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I have a Customer class that has the code below. I can refactor the two if condition clauses into the Memebership class. Apart from that, I am wondering how I should refactor the if clause within the Benefits set property, without over-complicating thing.

Does any one of these below apply?

Patterns of refacotring if to subclass/strategy/state/polymorphism.

  public class Customer
    {

            public Membership Membership { get; private set; }
            public bool Hasbenefits { get; private set; }

            private int benefits;

            public int Benefits
            {
                get
                {
                    return benefits;
                }

                set
                {
                    if (Membership.Name == "MembershipA")
                    {
                        this.Hasbenefits = false;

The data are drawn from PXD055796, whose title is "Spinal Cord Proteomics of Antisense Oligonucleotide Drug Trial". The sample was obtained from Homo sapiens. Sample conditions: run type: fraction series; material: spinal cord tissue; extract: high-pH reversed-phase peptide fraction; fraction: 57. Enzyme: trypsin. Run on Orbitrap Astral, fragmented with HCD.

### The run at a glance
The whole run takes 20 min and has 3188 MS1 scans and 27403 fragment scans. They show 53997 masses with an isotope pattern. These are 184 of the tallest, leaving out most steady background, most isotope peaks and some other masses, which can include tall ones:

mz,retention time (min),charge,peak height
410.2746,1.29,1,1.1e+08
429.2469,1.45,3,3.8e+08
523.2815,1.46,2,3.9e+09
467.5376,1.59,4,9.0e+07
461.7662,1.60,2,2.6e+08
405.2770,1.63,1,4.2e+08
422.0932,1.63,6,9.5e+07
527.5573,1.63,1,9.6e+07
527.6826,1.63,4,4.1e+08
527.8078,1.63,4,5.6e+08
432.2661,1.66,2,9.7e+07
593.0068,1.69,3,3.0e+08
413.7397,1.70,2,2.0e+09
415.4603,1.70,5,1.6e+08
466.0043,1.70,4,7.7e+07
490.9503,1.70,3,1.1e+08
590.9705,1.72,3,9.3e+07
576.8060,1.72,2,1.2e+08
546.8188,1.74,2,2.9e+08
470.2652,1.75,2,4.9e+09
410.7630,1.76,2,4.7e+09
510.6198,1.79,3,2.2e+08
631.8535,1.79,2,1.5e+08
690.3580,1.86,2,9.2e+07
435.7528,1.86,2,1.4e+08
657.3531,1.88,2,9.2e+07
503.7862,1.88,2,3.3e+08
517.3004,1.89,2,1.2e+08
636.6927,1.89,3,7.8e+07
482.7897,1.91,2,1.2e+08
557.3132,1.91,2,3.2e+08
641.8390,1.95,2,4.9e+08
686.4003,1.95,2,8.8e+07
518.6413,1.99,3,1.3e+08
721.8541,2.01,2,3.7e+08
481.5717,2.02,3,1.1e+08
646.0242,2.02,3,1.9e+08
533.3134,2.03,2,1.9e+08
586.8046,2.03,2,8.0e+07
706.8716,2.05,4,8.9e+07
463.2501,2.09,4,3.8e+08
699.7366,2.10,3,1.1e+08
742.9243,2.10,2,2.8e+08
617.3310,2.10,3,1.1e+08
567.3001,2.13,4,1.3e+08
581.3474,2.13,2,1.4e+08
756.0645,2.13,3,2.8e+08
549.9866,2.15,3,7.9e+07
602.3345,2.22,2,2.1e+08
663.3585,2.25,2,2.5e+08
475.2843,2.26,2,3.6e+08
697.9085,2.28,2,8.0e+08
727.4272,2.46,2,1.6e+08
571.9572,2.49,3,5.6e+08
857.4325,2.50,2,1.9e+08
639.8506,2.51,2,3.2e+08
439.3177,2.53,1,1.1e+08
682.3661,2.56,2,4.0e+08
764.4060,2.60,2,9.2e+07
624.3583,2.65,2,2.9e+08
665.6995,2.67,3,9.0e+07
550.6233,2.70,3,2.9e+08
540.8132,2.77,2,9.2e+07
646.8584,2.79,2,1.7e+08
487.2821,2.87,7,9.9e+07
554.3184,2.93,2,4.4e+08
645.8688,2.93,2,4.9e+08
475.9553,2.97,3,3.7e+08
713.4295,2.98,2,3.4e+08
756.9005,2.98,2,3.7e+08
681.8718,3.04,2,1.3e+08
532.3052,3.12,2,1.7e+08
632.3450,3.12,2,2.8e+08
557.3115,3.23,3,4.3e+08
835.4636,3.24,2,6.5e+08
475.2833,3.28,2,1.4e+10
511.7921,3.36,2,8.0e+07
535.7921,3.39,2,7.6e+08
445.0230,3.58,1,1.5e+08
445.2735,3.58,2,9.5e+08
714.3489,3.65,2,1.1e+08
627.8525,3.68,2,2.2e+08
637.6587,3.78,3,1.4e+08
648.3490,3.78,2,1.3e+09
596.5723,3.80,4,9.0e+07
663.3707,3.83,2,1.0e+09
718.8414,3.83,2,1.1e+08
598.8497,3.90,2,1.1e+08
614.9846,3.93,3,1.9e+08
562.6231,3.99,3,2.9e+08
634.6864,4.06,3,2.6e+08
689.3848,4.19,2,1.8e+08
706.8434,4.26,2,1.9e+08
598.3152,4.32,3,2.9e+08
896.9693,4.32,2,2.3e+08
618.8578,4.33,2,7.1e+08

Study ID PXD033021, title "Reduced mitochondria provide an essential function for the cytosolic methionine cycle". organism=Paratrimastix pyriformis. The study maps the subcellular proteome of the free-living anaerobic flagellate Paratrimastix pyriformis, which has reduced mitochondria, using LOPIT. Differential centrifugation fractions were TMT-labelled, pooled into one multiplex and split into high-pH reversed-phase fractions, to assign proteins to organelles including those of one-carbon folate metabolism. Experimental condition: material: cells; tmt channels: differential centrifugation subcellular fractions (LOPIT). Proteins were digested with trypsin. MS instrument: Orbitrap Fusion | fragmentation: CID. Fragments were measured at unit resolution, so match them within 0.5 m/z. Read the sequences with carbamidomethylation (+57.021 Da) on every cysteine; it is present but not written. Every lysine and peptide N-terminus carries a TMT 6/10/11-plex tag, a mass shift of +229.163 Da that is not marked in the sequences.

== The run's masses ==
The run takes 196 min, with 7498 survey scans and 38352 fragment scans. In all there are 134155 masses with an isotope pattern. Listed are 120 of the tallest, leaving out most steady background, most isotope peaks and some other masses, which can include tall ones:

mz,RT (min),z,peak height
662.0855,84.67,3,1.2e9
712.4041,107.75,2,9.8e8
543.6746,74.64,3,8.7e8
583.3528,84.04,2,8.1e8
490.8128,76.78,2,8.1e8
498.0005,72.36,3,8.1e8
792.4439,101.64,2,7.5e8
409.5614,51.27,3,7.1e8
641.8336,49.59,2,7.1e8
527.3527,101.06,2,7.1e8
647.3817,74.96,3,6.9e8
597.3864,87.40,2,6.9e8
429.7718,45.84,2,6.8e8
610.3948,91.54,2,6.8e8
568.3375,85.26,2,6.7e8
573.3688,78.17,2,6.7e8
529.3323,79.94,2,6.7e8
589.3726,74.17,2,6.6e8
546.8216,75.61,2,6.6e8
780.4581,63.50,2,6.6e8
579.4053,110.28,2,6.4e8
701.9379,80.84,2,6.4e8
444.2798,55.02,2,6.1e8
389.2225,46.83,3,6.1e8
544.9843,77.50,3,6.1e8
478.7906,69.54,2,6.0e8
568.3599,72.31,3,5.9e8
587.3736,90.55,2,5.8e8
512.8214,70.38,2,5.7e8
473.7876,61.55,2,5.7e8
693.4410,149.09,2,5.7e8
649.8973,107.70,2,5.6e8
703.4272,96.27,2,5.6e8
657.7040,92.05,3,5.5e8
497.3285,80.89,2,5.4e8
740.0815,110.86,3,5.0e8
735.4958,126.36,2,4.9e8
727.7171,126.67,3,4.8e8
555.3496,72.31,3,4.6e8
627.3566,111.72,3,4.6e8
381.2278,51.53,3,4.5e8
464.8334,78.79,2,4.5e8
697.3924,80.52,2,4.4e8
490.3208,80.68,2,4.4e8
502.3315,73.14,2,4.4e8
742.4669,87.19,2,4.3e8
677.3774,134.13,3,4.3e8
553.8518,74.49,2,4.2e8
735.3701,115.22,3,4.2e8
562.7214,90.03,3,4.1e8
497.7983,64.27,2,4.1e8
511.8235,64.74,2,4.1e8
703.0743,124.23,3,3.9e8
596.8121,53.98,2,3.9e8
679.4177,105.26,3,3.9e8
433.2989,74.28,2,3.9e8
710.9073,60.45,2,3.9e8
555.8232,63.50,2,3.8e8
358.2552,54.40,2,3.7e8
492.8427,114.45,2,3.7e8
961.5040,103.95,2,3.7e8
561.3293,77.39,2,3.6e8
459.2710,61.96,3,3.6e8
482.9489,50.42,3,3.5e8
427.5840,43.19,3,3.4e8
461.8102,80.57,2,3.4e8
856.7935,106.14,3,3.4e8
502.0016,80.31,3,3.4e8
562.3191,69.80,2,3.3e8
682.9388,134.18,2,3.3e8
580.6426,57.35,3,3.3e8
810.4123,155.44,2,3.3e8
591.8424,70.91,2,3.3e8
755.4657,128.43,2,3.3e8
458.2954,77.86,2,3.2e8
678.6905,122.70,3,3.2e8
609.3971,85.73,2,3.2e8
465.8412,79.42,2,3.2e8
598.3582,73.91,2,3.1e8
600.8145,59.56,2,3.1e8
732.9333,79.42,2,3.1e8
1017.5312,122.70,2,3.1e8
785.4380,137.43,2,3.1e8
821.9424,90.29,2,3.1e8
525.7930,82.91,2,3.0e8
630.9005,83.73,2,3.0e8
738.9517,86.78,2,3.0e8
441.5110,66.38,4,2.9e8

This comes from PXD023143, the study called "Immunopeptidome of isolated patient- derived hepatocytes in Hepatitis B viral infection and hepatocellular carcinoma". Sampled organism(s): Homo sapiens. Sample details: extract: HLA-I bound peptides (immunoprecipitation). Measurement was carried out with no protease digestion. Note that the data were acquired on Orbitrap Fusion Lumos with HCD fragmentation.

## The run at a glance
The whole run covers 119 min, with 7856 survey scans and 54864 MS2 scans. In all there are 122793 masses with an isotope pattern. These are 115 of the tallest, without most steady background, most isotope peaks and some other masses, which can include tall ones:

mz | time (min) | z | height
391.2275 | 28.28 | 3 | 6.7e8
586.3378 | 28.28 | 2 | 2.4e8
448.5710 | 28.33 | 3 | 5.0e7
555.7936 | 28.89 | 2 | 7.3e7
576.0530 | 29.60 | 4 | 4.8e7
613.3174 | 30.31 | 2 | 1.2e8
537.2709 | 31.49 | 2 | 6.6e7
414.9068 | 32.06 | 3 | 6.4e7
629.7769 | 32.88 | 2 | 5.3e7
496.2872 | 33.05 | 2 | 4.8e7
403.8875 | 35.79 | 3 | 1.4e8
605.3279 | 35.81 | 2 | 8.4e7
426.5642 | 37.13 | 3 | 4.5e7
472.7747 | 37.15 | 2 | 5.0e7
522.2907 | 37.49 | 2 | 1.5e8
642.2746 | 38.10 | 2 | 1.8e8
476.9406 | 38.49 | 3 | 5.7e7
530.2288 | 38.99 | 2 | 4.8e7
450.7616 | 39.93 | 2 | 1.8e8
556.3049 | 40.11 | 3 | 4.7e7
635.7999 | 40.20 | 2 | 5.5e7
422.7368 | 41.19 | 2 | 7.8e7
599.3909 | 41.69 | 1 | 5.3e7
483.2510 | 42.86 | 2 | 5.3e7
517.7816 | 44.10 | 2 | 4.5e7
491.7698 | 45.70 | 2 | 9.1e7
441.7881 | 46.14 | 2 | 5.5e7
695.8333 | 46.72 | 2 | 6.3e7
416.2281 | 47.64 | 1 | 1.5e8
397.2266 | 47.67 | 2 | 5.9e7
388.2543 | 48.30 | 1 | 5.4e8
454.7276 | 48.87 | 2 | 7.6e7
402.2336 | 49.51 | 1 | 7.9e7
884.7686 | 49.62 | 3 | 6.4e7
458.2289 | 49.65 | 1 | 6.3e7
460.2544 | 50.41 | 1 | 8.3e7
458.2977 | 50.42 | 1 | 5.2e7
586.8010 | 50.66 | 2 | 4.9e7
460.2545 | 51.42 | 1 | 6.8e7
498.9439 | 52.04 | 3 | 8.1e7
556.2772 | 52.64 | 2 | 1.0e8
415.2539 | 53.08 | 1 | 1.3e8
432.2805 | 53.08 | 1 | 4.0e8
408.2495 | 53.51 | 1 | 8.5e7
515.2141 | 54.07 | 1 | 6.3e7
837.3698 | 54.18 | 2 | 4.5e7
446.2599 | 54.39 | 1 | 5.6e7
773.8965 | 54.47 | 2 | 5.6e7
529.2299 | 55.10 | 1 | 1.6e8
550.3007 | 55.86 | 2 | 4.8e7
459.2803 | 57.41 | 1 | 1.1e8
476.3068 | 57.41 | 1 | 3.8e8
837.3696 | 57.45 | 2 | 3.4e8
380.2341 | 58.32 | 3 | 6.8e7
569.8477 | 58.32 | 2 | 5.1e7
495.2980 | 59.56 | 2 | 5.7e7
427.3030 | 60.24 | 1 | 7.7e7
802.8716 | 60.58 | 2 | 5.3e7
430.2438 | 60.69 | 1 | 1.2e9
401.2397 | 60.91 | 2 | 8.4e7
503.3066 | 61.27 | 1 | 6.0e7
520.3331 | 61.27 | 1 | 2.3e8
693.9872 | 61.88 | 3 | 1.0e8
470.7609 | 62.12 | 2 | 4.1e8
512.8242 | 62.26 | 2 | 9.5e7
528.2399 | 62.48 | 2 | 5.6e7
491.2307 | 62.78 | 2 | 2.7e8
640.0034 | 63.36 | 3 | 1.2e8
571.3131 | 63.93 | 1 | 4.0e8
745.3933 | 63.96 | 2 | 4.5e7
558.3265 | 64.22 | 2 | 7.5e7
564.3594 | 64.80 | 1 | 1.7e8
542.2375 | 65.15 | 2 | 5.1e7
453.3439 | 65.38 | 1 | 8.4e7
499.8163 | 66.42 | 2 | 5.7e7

}
                    else if (Membership.Name == "MembershipB")
                    {
                        this.Hasbenefits = true;
                        this.benefits = value * 4 + 2;
                    }
                    else
                    {
                        this.Hasbenefits = true;
                        this.benefits = value;
                    }
                }
            }
    }

Any advice would be very much appreciated!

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10
  • 1
    \$\begingroup\$ I'd be wary of this initial design from the get-go. That's all fine because you're asking about re-factoring, but the general consensus is that properties shouldn't really have adverse side-effects, and yet that's what is happening here. \$\endgroup\$
    – Moo-Juice
    Aug 1 '13 at 20:04
  • 1
    \$\begingroup\$ well, for one, Membership.Name doesn't look like a name so much as it looks like a type, and it should be probably defined as an enum of some sort instead of a string. \$\endgroup\$
    – Sam I am
    Aug 1 '13 at 20:05
  • \$\begingroup\$ This logic should be in its own method, since your setting two fields in this setter \$\endgroup\$
    – christiandev
    Aug 1 '13 at 20:05
  • 1
    \$\begingroup\$ Looks like HasBenefits belong to Membership object (likely to be extended) \$\endgroup\$
    – AD.Net
    Aug 1 '13 at 20:11